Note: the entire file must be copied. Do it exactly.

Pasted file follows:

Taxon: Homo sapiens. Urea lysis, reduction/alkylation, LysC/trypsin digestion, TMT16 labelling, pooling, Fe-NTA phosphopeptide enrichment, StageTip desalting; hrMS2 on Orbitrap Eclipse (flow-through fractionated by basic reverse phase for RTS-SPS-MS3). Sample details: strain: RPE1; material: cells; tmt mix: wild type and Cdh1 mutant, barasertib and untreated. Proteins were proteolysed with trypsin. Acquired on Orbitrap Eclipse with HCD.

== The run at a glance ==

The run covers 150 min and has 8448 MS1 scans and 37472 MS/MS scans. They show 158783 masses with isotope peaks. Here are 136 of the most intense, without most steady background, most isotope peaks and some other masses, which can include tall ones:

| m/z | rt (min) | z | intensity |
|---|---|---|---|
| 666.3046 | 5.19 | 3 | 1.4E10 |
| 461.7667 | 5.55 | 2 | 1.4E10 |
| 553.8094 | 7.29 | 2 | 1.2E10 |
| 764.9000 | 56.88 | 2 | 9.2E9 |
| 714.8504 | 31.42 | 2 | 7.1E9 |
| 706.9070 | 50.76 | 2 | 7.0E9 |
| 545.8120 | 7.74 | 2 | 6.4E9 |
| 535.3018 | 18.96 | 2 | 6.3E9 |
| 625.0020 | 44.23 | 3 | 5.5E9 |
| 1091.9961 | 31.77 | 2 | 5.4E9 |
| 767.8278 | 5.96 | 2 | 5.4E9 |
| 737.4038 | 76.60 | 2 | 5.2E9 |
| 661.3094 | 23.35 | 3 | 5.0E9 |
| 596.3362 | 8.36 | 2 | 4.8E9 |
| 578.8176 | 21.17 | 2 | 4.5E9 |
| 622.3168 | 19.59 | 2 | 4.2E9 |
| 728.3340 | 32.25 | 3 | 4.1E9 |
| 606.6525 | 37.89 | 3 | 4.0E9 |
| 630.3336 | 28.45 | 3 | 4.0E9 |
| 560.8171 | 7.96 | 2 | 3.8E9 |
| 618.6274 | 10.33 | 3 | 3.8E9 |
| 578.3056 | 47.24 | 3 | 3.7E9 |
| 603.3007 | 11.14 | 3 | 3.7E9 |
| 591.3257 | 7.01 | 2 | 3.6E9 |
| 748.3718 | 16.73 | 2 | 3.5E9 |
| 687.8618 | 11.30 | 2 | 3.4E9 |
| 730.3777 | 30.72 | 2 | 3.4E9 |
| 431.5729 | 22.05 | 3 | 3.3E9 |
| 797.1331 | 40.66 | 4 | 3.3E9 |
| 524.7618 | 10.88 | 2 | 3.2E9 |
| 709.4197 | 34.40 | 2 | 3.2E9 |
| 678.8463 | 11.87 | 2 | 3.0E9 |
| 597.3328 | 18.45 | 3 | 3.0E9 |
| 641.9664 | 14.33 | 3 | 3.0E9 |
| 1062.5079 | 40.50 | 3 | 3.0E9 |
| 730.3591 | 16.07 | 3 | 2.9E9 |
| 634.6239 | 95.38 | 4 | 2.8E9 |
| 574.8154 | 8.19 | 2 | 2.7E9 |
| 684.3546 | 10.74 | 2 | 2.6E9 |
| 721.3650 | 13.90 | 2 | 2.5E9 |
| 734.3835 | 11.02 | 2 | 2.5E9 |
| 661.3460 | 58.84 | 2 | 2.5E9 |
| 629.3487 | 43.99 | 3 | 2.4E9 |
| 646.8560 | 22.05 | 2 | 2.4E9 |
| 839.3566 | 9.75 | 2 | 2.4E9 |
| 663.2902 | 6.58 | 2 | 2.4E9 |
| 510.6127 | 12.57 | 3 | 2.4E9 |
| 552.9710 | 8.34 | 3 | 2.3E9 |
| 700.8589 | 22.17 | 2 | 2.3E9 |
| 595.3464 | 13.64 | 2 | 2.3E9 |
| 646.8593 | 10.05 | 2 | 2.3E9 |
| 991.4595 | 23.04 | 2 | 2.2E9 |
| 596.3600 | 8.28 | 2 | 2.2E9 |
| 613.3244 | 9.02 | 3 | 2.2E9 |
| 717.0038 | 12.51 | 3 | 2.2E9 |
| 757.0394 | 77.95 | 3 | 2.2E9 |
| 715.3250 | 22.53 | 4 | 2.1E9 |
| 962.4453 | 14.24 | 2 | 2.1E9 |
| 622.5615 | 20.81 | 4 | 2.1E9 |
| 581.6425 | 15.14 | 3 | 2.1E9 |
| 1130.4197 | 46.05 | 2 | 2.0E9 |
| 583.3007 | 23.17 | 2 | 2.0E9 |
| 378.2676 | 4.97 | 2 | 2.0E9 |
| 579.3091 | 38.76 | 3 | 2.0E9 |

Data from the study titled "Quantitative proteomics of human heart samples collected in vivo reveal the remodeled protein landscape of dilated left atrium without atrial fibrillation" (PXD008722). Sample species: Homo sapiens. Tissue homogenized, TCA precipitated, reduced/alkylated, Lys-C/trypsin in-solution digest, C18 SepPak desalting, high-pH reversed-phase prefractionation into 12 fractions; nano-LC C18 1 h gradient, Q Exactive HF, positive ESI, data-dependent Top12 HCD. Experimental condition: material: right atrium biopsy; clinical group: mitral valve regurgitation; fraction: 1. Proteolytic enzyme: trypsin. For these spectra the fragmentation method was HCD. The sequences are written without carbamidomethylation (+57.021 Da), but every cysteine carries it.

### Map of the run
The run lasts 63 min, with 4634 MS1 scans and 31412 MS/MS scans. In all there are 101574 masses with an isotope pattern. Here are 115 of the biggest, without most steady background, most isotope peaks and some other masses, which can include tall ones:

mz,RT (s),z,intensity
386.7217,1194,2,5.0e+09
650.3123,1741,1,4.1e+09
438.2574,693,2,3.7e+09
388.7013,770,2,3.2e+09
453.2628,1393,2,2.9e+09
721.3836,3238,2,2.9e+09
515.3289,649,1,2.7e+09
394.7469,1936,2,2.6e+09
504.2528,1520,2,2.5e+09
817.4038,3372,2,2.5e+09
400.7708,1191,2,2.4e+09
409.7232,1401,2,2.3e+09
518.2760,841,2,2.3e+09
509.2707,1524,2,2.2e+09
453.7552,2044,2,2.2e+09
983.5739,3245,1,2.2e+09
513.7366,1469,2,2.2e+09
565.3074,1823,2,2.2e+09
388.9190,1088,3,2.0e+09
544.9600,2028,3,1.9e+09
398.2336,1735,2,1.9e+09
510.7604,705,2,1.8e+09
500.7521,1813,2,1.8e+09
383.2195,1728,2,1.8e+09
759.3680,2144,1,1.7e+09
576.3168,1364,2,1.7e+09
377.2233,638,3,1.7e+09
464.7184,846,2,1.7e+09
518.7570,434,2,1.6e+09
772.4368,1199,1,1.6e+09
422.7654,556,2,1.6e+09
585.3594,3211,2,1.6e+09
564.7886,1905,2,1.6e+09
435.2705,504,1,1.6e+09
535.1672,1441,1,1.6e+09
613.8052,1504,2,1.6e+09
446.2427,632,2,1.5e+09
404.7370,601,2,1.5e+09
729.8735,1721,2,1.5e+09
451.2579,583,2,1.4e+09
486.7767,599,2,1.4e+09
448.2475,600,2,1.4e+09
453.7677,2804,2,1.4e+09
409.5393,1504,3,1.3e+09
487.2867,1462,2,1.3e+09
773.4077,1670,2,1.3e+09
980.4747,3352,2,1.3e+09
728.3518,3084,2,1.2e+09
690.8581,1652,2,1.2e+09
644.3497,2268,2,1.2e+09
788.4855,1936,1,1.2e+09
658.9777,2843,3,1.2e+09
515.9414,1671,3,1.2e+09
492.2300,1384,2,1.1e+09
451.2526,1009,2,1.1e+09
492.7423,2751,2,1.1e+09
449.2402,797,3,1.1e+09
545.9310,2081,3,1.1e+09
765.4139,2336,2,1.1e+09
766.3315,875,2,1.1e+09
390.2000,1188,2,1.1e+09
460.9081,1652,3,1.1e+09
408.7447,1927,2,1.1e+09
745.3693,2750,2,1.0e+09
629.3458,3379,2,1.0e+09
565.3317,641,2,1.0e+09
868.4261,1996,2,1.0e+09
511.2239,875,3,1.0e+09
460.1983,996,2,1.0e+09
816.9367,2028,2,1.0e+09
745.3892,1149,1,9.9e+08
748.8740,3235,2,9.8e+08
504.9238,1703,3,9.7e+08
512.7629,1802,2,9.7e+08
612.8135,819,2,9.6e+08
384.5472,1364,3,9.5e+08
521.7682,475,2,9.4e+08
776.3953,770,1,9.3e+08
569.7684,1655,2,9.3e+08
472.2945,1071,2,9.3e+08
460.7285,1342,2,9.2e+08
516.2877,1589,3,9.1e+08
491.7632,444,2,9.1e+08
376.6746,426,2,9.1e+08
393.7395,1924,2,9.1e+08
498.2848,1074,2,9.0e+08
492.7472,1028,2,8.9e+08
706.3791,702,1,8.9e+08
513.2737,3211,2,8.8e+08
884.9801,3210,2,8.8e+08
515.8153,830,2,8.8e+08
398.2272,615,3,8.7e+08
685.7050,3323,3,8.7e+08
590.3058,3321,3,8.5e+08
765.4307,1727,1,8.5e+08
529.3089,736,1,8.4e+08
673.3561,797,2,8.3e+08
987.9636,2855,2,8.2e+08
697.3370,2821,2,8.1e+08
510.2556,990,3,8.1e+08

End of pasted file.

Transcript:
Taxon: Homo sapiens. Urea lysis, reduction/alkylation, LysC/trypsin digestion, TMT16 labelling, pooling, Fe-NTA phosphopeptide enrichment, StageTip desalting; hrMS2 on Orbitrap Eclipse (flow-through fractionated by basic reverse phase for RTS-SPS-MS3). Sample details: strain: RPE1; material: cells; tmt mix: wild type and Cdh1 mutant, barasertib and untreated. Proteins were proteolysed with trypsin. Acquired on Orbitrap Eclipse with HCD.

== The run at a glance ==

The run covers 150 min and has 8448 MS1 scans and 37472 MS/MS scans. They show 158783 masses with isotope peaks. Here are 136 of the most intense, without most steady background, most isotope peaks and some other masses, which can include tall ones:

| m/z | rt (min) | z | intensity |
|---|---|---|---|
| 666.3046 | 5.19 | 3 | 1.4E10 |
| 461.7667 | 5.55 | 2 | 1.4E10 |
| 553.8094 | 7.29 | 2 | 1.2E10 |
| 764.9000 | 56.88 | 2 | 9.2E9 |
| 714.8504 | 31.42 | 2 | 7.1E9 |
| 706.9070 | 50.76 | 2 | 7.0E9 |
| 545.8120 | 7.74 | 2 | 6.4E9 |
| 535.3018 | 18.96 | 2 | 6.3E9 |
| 625.0020 | 44.23 | 3 | 5.5E9 |
| 1091.9961 | 31.77 | 2 | 5.4E9 |
| 767.8278 | 5.96 | 2 | 5.4E9 |
| 737.4038 | 76.60 | 2 | 5.2E9 |
| 661.3094 | 23.35 | 3 | 5.0E9 |
| 596.3362 | 8.36 | 2 | 4.8E9 |
| 578.8176 | 21.17 | 2 | 4.5E9 |
| 622.3168 | 19.59 | 2 | 4.2E9 |
| 728.3340 | 32.25 | 3 | 4.1E9 |
| 606.6525 | 37.89 | 3 | 4.0E9 |
| 630.3336 | 28.45 | 3 | 4.0E9 |
| 560.8171 | 7.96 | 2 | 3.8E9 |
| 618.6274 | 10.33 | 3 | 3.8E9 |
| 578.3056 | 47.24 | 3 | 3.7E9 |
| 603.3007 | 11.14 | 3 | 3.7E9 |
| 591.3257 | 7.01 | 2 | 3.6E9 |
| 748.3718 | 16.73 | 2 | 3.5E9 |
| 687.8618 | 11.30 | 2 | 3.4E9 |
| 730.3777 | 30.72 | 2 | 3.4E9 |
| 431.5729 | 22.05 | 3 | 3.3E9 |
| 797.1331 | 40.66 | 4 | 3.3E9 |
| 524.7618 | 10.88 | 2 | 3.2E9 |
| 709.4197 | 34.40 | 2 | 3.2E9 |
| 678.8463 | 11.87 | 2 | 3.0E9 |
| 597.3328 | 18.45 | 3 | 3.0E9 |
| 641.9664 | 14.33 | 3 | 3.0E9 |
| 1062.5079 | 40.50 | 3 | 3.0E9 |
| 730.3591 | 16.07 | 3 | 2.9E9 |
| 634.6239 | 95.38 | 4 | 2.8E9 |
| 574.8154 | 8.19 | 2 | 2.7E9 |
| 684.3546 | 10.74 | 2 | 2.6E9 |
| 721.3650 | 13.90 | 2 | 2.5E9 |
| 734.3835 | 11.02 | 2 | 2.5E9 |
| 661.3460 | 58.84 | 2 | 2.5E9 |
| 629.3487 | 43.99 | 3 | 2.4E9 |
| 646.8560 | 22.05 | 2 | 2.4E9 |
| 839.3566 | 9.75 | 2 | 2.4E9 |
| 663.2902 | 6.58 | 2 | 2.4E9 |
| 510.6127 | 12.57 | 3 | 2.4E9 |
| 552.9710 | 8.34 | 3 | 2.3E9 |
| 700.8589 | 22.17 | 2 | 2.3E9 |
| 595.3464 | 13.64 | 2 | 2.3E9 |
| 646.8593 | 10.05 | 2 | 2.3E9 |
| 991.4595 | 23.04 | 2 | 2.2E9 |
| 596.3600 | 8.28 | 2 | 2.2E9 |
| 613.3244 | 9.02 | 3 | 2.2E9 |
| 717.0038 | 12.51 | 3 | 2.2E9 |
| 757.0394 | 77.95 | 3 | 2.2E9 |
| 715.3250 | 22.53 | 4 | 2.1E9 |
| 962.4453 | 14.24 | 2 | 2.1E9 |
| 622.5615 | 20.81 | 4 | 2.1E9 |
| 581.6425 | 15.14 | 3 | 2.1E9 |
| 1130.4197 | 46.05 | 2 | 2.0E9 |
| 583.3007 | 23.17 | 2 | 2.0E9 |
| 378.2676 | 4.97 | 2 | 2.0E9 |
| 579.3091 | 38.76 | 3 | 2.0E9 |

Data from the study titled "Quantitative proteomics of human heart samples collected in vivo reveal the remodeled protein landscape of dilated left atrium without atrial fibrillation" (PXD008722). Sample species: Homo sapiens. Tissue homogenized, TCA precipitated, reduced/alkylated, Lys-C/trypsin in-solution digest, C18 SepPak desalting, high-pH reversed-phase prefractionation into 12 fractions; nano-LC C18 1 h gradient, Q Exactive HF, positive ESI, data-dependent Top12 HCD. Experimental condition: material: right atrium biopsy; clinical group: mitral valve regurgitation; fraction: 1. Proteolytic enzyme: trypsin. For these spectra the fragmentation method was HCD. The sequences are written without carbamidomethylation (+57.021 Da), but every cysteine carries it.

### Map of the run
The run lasts 63 min, with 4634 MS1 scans and 31412 MS/MS scans. In all there are 101574 masses with an isotope pattern. Here are 115 of the biggest, without most steady background, most isotope peaks and some other masses, which can include tall ones:

mz,RT (s),z,intensity
386.7217,1194,2,5.0e+09
650.3123,1741,1,4.1e+09
438.2574,693,2,3.7e+09
388.7013,770,2,3.2e+09
453.2628,1393,2,2.9e+09
721.3836,3238,2,2.9e+09
515.3289,649,1,2.7e+09
394.7469,1936,2,2.6e+09
504.2528,1520,2,2.5e+09
817.4038,3372,2,2.5e+09
400.7708,1191,2,2.4e+09
409.7232,1401,2,2.3e+09
518.2760,841,2,2.3e+09
509.2707,1524,2,2.2e+09
453.7552,2044,2,2.2e+09
983.5739,3245,1,2.2e+09
513.7366,1469,2,2.2e+09
565.3074,1823,2,2.2e+09
388.9190,1088,3,2.0e+09
544.9600,2028,3,1.9e+09
398.2336,1735,2,1.9e+09
510.7604,705,2,1.8e+09
500.7521,1813,2,1.8e+09
383.2195,1728,2,1.8e+09
759.3680,2144,1,1.7e+09
576.3168,1364,2,1.7e+09
377.2233,638,3,1.7e+09
464.7184,846,2,1.7e+09
518.7570,434,2,1.6e+09
772.4368,1199,1,1.6e+09
422.7654,556,2,1.6e+09
585.3594,3211,2,1.6e+09
564.7886,1905,2,1.6e+09
435.2705,504,1,1.6e+09
535.1672,1441,1,1.6e+09
613.8052,1504,2,1.6e+09
446.2427,632,2,1.5e+09
404.7370,601,2,1.5e+09
729.8735,1721,2,1.5e+09
451.2579,583,2,1.4e+09
486.7767,599,2,1.4e+09
448.2475,600,2,1.4e+09
453.7677,2804,2,1.4e+09
409.5393,1504,3,1.3e+09
487.2867,1462,2,1.3e+09
773.4077,1670,2,1.3e+09
980.4747,3352,2,1.3e+09
728.3518,3084,2,1.2e+09
690.8581,1652,2,1.2e+09
644.3497,2268,2,1.2e+09
788.4855,1936,1,1.2e+09
658.9777,2843,3,1.2e+09
515.9414,1671,3,1.2e+09
492.2300,1384,2,1.1e+09
451.2526,1009,2,1.1e+09
492.7423,2751,2,1.1e+09
449.2402,797,3,1.1e+09
545.9310,2081,3,1.1e+09
765.4139,2336,2,1.1e+09
766.3315,875,2,1.1e+09
390.2000,1188,2,1.1e+09
460.9081,1652,3,1.1e+09
408.7447,1927,2,1.1e+09
745.3693,2750,2,1.0e+09
629.3458,3379,2,1.0e+09
565.3317,641,2,1.0e+09
868.4261,1996,2,1.0e+09
511.2239,875,3,1.0e+09
460.1983,996,2,1.0e+09
816.9367,2028,2,1.0e+09
745.3892,1149,1,9.9e+08
748.8740,3235,2,9.8e+08
504.9238,1703,3,9.7e+08
512.7629,1802,2,9.7e+08
612.8135,819,2,9.6e+08
384.5472,1364,3,9.5e+08
521.7682,475,2,9.4e+08
776.3953,770,1,9.3e+08
569.7684,1655,2,9.3e+08
472.2945,1071,2,9.3e+08
460.7285,1342,2,9.2e+08
516.2877,1589,3,9.1e+08
491.7632,444,2,9.1e+08
376.6746,426,2,9.1e+08
393.7395,1924,2,9.1e+08
498.2848,1074,2,9.0e+08
492.7472,1028,2,8.9e+08
706.3791,702,1,8.9e+08
513.2737,3211,2,8.8e+08
884.9801,3210,2,8.8e+08
515.8153,830,2,8.8e+08
398.2272,615,3,8.7e+08
685.7050,3323,3,8.7e+08
590.3058,3321,3,8.5e+08
765.4307,1727,1,8.5e+08
529.3089,736,1,8.4e+08
673.3561,797,2,8.3e+08
987.9636,2855,2,8.2e+08
697.3370,2821,2,8.1e+08
510.2556,990,3,8.1e+08